• The major strength of the NSW Music Teachers’ Association lies in its long and distinguished history having been in existence since 1912 [when known as ‘The Musical Association’] and recognised as the professional organisation offering dedicated support for studio music teachers of all instruments.
• The second major strength of the Association is its role as the organisation that administers the Accreditation of private music teachers in NSW. [see below]
• The Association is a limited company, a non-profit organisation formed under a Constitution ie. “THE MUSIC TEACHERS’ ASSOCIATION OF NEW SOUTH WALES LIMITED” and is managed on a voluntary basis by an elected Council of skilled professionals. The Constitution allows for a Council of 12 members including an Executive of President, Vice-President and Treasurer. In addition to the central office, there are two branches of the MTA -- in Newcastle and the Illawarra region, thus servicing a large part of the state and providing members with a link to teaching colleagues.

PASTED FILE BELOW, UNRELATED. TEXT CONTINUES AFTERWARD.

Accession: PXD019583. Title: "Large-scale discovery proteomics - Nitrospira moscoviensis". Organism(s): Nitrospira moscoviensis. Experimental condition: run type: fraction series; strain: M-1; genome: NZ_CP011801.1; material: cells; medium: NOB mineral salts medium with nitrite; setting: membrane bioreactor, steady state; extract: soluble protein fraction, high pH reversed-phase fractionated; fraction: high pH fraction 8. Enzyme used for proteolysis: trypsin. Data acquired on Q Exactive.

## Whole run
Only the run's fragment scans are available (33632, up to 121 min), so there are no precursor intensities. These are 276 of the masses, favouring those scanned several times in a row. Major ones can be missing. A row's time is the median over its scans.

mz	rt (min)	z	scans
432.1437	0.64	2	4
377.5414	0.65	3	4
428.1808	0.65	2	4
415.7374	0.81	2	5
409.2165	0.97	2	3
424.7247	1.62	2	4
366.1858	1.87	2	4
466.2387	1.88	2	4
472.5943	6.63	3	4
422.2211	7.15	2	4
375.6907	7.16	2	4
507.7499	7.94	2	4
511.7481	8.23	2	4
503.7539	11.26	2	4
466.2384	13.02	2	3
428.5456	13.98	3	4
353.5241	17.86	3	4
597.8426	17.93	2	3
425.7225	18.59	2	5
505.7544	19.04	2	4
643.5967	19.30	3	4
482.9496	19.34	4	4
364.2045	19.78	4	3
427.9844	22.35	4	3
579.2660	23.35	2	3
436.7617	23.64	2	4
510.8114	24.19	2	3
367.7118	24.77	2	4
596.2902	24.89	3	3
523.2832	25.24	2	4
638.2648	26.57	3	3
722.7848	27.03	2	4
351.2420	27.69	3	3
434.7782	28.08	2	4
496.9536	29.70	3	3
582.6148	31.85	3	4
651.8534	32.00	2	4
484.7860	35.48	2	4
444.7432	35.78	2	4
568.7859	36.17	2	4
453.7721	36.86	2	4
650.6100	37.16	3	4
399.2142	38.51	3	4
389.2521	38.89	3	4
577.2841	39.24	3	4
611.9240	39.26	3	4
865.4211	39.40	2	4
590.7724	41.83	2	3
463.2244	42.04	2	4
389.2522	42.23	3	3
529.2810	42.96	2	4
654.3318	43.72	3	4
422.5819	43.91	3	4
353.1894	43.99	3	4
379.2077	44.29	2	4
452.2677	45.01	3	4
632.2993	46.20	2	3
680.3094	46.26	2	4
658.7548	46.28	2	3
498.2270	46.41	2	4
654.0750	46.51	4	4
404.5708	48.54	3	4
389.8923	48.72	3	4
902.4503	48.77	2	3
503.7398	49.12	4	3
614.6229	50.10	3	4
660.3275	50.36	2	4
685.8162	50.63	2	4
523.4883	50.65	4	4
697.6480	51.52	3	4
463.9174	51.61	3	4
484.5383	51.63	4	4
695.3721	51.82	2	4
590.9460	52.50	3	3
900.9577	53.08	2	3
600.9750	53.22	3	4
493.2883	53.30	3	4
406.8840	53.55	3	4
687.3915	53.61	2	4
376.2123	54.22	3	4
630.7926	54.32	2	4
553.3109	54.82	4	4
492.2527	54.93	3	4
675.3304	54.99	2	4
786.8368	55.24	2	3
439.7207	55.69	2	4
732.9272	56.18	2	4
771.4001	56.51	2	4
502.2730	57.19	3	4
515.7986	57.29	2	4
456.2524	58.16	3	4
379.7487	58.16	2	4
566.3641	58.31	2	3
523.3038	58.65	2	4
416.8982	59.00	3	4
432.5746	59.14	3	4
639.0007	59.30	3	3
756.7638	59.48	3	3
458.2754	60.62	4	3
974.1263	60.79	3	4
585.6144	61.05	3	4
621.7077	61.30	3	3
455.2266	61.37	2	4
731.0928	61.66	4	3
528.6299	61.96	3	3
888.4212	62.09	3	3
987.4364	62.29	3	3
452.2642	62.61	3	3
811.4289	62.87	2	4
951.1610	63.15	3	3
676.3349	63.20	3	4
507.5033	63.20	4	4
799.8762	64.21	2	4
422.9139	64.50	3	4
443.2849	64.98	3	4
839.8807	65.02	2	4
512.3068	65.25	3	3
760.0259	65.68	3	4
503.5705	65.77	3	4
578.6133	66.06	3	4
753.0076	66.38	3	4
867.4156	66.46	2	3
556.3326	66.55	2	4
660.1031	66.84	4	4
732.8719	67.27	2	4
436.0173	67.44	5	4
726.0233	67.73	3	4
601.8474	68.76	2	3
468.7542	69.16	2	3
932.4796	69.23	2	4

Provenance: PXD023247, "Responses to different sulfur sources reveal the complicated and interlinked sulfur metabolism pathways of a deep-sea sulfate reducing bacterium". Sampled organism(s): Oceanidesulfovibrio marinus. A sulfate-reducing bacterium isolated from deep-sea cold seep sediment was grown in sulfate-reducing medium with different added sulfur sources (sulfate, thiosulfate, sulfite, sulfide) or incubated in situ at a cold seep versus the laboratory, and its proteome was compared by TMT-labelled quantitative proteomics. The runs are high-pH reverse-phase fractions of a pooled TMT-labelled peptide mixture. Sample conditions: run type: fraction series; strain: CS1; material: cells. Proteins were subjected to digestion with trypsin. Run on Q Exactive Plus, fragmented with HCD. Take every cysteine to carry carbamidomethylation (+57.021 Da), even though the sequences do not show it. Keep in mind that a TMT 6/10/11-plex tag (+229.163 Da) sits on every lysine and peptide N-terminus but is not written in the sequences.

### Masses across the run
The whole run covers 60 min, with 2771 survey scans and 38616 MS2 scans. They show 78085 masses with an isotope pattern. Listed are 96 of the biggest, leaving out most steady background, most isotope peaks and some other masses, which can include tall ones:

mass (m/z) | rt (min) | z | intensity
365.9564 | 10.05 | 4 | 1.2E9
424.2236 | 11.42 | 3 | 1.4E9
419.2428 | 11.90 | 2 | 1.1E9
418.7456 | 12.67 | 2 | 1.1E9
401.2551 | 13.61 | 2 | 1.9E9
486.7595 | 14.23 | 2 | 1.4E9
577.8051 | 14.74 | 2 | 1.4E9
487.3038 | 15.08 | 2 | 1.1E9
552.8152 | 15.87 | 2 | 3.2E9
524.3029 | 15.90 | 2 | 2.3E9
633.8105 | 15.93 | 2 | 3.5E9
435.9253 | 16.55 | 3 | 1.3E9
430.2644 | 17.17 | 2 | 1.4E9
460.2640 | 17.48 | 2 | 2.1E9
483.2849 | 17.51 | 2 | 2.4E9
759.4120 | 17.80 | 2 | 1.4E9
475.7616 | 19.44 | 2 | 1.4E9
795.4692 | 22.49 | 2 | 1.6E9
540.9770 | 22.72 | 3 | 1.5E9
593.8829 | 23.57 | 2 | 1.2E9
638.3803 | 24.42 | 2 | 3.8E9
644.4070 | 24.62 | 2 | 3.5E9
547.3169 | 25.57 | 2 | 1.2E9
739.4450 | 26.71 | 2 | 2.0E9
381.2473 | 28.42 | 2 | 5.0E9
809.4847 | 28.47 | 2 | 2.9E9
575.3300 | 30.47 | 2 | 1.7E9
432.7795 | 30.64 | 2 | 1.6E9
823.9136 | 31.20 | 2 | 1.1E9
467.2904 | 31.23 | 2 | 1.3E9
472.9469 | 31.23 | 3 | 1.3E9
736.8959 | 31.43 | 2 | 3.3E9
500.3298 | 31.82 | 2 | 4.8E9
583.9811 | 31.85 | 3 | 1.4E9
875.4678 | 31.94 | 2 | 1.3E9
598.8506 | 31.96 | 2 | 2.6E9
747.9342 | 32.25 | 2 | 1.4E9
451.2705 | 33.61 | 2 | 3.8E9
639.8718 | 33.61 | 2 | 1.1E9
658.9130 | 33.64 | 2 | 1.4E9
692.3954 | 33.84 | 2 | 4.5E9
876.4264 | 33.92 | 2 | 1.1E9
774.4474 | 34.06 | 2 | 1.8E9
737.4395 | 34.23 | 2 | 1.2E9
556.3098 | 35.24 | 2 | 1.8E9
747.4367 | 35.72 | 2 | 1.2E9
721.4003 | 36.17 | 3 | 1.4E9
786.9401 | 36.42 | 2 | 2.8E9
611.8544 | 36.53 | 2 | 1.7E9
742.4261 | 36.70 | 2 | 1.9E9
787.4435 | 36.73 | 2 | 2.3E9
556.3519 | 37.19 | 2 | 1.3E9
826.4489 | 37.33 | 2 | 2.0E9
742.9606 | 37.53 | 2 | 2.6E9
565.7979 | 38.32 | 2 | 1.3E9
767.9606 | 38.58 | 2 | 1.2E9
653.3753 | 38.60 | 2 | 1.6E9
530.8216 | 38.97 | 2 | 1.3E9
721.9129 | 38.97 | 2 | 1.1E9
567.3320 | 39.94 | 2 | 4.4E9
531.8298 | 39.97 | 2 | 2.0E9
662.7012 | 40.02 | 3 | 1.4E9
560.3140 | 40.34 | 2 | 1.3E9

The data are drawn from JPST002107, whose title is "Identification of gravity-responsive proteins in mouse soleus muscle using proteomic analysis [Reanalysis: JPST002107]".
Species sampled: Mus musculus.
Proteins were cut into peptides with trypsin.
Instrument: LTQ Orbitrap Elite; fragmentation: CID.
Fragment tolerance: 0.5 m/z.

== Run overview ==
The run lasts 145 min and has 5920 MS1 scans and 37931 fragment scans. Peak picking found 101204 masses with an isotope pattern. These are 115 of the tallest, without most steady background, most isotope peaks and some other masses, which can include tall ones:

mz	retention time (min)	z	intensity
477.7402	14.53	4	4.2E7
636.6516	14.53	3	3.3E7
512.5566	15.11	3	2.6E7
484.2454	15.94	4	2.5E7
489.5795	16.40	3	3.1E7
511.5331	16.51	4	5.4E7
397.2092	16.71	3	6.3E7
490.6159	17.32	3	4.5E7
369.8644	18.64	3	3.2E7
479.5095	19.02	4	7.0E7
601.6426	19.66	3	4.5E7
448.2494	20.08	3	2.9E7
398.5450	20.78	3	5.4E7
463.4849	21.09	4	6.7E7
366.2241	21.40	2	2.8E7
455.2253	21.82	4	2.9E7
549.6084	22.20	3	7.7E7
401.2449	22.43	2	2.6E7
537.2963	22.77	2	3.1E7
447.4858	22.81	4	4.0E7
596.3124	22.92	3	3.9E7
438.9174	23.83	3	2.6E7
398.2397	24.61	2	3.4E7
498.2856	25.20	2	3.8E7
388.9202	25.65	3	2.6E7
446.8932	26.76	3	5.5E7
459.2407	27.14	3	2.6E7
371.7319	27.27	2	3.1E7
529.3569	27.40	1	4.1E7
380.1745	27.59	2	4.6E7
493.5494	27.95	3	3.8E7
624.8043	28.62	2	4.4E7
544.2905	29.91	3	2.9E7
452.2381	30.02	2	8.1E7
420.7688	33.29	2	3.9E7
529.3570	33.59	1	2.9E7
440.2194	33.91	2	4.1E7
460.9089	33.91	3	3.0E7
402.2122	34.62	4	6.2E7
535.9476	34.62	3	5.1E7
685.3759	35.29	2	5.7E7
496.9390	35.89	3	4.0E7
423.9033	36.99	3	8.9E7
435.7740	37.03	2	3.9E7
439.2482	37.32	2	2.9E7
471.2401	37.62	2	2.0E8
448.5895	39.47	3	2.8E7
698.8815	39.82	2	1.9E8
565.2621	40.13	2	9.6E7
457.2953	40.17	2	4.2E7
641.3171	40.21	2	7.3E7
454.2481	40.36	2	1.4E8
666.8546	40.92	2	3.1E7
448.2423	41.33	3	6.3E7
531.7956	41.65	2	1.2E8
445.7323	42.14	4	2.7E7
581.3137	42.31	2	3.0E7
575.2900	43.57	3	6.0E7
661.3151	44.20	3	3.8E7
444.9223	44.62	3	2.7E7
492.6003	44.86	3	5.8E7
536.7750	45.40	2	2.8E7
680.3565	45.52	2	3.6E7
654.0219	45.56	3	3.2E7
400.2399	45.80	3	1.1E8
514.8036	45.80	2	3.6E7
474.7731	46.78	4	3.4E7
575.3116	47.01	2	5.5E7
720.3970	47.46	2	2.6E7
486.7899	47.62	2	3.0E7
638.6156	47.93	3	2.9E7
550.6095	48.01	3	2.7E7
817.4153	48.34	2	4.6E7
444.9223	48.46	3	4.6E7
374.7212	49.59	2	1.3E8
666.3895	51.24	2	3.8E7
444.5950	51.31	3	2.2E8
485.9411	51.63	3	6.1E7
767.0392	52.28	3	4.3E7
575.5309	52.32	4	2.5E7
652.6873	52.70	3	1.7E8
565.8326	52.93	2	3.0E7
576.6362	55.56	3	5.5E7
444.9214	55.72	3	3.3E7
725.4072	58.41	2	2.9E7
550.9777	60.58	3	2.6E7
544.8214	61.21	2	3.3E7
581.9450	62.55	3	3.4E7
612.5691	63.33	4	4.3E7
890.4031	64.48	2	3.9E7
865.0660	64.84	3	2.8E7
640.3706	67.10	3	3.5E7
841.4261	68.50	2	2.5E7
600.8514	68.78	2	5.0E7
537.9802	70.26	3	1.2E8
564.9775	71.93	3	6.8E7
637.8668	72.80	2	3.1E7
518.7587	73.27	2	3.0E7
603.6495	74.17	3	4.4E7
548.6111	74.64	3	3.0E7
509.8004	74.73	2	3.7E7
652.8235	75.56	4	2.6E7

• An office is maintained and staffed by a paid Secretary and Administration Assistant on a part-time, shared basis.
• The MTA fulfils a number of roles for its members and the public -- not the least of which is to encourage high teaching standards - and to offer on-going professional development for its members
• On joining, all members are issued with a Code of Ethics outlining the standards they are expected to maintain as well as a copy of the Constitution.
• Membership of the MTA is four-pronged: